> John Cowan began this discussion by asking how U+02BB was chosen, but
> I don't know that he intended to convey that U+2018 would have been
> better (though I don't really know for sure).
I had no such intention. When I asked "how was it chosen?", I meant
to inquire how it was chosen, and nothing more.
FWIW, Cyberbit doesn't implement U+2018 either.
> Please note that, as Ken pointed out, U+2018 is intended as
> punctuation. If you use that as a word-forming character, a browser or
> other app might give you undesireble behaviour (for, say, word/line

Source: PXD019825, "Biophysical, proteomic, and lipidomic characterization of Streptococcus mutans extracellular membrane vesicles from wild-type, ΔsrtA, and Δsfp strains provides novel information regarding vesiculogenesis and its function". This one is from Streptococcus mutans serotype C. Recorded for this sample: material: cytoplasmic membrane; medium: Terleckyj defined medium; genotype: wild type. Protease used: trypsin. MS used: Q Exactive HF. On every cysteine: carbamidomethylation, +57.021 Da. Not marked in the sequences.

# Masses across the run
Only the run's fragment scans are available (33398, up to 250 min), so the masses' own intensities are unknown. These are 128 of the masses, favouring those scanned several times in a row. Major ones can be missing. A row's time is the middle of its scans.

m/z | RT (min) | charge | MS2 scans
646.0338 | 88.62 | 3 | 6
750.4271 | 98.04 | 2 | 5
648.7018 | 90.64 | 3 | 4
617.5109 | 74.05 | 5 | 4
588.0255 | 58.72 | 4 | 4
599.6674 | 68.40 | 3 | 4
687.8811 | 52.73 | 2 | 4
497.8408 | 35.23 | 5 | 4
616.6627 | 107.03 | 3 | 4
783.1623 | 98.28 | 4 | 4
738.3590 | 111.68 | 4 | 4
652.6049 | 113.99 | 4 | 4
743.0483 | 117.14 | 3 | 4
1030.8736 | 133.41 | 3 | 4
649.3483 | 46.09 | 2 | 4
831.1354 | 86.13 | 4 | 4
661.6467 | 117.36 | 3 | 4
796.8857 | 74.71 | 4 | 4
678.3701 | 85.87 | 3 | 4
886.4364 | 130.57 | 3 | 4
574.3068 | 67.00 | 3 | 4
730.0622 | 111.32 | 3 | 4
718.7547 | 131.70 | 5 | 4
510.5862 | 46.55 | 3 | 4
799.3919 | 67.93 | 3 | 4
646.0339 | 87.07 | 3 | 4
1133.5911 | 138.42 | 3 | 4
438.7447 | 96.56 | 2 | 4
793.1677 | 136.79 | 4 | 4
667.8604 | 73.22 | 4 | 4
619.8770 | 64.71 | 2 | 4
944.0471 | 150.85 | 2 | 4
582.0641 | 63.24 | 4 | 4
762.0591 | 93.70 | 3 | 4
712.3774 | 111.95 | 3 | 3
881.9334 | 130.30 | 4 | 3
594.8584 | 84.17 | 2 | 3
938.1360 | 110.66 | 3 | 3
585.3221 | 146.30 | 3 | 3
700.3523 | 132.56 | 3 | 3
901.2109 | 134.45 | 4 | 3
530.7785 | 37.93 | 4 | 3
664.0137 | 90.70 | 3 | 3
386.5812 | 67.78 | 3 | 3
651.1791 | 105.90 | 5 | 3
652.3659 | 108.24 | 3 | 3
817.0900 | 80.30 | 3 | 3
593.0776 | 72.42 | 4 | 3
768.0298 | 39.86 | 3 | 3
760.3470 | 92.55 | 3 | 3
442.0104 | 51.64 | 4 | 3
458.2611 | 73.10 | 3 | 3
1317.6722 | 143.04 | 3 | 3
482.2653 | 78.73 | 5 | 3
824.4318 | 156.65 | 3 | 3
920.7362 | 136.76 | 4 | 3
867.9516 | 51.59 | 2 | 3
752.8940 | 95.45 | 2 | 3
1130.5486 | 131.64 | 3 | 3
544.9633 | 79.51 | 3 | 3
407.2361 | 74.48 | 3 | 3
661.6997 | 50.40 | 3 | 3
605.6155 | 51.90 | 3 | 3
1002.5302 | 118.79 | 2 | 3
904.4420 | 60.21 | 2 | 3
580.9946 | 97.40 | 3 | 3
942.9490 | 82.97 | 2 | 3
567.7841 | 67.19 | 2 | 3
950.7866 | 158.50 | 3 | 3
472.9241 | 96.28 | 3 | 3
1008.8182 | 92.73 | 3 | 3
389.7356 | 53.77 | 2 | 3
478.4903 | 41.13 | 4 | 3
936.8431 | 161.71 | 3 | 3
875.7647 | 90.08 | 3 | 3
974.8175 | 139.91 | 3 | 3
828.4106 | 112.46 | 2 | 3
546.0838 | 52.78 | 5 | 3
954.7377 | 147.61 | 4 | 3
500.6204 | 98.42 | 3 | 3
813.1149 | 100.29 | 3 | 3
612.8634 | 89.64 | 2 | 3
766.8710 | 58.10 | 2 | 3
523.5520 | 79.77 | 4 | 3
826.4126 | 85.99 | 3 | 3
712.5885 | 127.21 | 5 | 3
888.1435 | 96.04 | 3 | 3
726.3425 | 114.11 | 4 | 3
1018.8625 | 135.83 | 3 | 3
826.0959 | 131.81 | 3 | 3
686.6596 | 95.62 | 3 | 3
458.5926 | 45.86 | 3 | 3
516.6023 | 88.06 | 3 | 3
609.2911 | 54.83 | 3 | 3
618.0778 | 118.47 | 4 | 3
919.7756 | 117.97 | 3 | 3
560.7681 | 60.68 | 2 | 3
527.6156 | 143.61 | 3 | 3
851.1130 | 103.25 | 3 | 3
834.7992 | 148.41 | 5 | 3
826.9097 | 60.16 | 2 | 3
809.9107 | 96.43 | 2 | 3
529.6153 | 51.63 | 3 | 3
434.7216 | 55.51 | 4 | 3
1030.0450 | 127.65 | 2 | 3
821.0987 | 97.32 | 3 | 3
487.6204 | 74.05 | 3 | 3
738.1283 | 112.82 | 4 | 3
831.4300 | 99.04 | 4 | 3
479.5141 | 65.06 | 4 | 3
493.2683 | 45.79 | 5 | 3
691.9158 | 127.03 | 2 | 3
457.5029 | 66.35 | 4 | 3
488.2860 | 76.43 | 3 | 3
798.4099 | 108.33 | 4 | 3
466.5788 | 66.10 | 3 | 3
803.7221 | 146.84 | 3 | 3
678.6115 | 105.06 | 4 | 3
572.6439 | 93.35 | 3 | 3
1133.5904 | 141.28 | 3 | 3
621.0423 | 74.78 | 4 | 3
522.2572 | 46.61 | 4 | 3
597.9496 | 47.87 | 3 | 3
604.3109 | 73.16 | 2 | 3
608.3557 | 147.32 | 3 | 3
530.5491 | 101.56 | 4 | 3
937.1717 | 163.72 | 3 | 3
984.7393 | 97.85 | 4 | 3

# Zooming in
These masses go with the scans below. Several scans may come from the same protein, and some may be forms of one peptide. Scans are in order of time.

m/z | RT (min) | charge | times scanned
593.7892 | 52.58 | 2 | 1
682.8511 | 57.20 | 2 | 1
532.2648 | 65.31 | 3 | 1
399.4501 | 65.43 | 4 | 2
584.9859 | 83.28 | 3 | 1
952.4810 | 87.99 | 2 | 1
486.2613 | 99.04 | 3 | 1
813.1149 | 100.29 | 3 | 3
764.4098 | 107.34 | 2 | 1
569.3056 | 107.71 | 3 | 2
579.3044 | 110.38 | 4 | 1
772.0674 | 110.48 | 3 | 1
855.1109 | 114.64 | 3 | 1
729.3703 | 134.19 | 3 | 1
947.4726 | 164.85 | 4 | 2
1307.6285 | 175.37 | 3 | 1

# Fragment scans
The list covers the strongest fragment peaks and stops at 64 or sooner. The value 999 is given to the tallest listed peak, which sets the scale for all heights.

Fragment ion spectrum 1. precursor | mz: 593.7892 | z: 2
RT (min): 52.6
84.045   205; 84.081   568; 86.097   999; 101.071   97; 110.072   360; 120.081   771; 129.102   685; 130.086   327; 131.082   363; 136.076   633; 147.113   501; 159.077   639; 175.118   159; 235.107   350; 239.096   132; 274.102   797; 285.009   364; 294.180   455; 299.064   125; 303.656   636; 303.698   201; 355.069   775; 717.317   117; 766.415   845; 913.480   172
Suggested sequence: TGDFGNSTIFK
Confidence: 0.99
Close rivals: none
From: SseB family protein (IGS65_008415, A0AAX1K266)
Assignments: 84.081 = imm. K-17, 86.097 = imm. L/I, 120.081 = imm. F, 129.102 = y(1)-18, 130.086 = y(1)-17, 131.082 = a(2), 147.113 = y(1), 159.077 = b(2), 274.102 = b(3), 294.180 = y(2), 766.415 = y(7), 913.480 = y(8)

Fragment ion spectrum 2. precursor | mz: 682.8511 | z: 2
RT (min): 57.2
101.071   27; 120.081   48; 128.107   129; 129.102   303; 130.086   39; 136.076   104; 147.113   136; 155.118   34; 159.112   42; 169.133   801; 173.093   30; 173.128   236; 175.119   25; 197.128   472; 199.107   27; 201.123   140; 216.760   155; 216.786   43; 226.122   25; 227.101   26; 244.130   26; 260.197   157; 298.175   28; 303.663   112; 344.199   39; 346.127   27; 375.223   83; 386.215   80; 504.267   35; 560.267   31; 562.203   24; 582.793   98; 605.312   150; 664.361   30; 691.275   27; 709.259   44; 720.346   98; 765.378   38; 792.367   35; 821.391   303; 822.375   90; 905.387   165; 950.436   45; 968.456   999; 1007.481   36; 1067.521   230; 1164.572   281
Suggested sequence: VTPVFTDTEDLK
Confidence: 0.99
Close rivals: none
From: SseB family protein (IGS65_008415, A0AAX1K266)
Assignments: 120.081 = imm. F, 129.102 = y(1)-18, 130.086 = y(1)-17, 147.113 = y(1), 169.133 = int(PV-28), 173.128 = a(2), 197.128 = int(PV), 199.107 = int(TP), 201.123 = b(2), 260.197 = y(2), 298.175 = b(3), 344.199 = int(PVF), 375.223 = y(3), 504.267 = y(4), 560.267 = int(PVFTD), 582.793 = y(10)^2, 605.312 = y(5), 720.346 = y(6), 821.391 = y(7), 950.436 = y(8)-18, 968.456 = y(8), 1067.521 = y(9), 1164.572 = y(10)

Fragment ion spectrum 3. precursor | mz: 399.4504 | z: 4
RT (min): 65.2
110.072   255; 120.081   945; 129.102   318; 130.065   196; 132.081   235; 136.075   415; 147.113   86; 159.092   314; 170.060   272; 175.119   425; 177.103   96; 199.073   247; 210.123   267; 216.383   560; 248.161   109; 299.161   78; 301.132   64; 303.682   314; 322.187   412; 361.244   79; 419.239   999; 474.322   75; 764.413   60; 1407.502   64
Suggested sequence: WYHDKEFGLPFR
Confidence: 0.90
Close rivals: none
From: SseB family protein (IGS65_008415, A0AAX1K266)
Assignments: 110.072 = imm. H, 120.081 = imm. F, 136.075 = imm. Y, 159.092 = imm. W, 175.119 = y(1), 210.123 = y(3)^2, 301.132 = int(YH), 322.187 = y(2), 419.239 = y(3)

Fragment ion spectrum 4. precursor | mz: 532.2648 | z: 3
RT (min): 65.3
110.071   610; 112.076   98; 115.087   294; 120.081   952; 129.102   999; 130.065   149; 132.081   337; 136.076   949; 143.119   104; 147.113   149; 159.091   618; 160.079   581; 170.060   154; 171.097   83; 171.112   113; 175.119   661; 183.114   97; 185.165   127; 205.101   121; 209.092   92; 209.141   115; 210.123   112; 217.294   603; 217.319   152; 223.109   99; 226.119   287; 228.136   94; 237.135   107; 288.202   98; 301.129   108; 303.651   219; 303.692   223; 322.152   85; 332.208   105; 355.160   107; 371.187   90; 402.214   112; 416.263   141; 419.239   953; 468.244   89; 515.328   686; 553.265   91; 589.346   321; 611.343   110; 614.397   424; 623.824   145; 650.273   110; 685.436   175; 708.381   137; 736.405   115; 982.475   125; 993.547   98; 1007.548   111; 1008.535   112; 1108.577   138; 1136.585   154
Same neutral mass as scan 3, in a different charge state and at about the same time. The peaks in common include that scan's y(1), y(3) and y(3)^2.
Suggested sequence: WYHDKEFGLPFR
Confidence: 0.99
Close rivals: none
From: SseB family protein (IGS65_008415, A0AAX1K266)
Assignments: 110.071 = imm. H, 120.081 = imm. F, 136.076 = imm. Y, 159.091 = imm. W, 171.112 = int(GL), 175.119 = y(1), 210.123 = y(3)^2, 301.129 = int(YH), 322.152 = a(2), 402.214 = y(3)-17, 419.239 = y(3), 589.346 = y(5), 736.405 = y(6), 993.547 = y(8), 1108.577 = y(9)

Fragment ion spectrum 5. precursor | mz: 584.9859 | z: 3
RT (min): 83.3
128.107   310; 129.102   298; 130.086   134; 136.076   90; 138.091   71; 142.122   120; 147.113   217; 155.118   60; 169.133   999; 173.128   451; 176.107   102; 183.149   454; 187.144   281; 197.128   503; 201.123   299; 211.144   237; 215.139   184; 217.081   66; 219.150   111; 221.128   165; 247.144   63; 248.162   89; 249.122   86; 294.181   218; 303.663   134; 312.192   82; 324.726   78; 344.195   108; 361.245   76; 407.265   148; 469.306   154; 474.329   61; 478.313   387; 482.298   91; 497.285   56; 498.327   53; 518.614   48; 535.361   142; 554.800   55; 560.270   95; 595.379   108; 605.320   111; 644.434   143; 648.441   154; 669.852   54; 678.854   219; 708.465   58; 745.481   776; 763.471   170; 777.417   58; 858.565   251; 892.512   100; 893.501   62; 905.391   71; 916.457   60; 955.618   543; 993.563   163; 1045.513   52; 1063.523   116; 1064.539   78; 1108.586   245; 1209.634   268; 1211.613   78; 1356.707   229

> breaks, hyphenation) becuase it is making assumptions about the
> character semantics.
In fact, I think that is unlikely. U+2018 is the preferred character
in English words like "isn't" and "won't", and it is wildly unlikely
that any browser or other text-manipulator would line-break or
hyphenate near it.
(Of course, most English apostrophes are currently U+0027, but that is
a heavily overloaded character and is semi-deprecated.)
> Since U+02BB is intended for "letters of
> alphabets", it is probably a better choice in the long term, even if
> there is narrower implementation for it in fonts at the present time.
Yes. For example, Java programs written using Hawai'ian identifiers
would not work with U+2018, since it is not a letter, but would work
-- John Cowan email@example.com e'osai ko sarji la lojban.
This archive was generated by hypermail 2.1.2 : Tue Jul 10 2001 - 17:20:40 EDT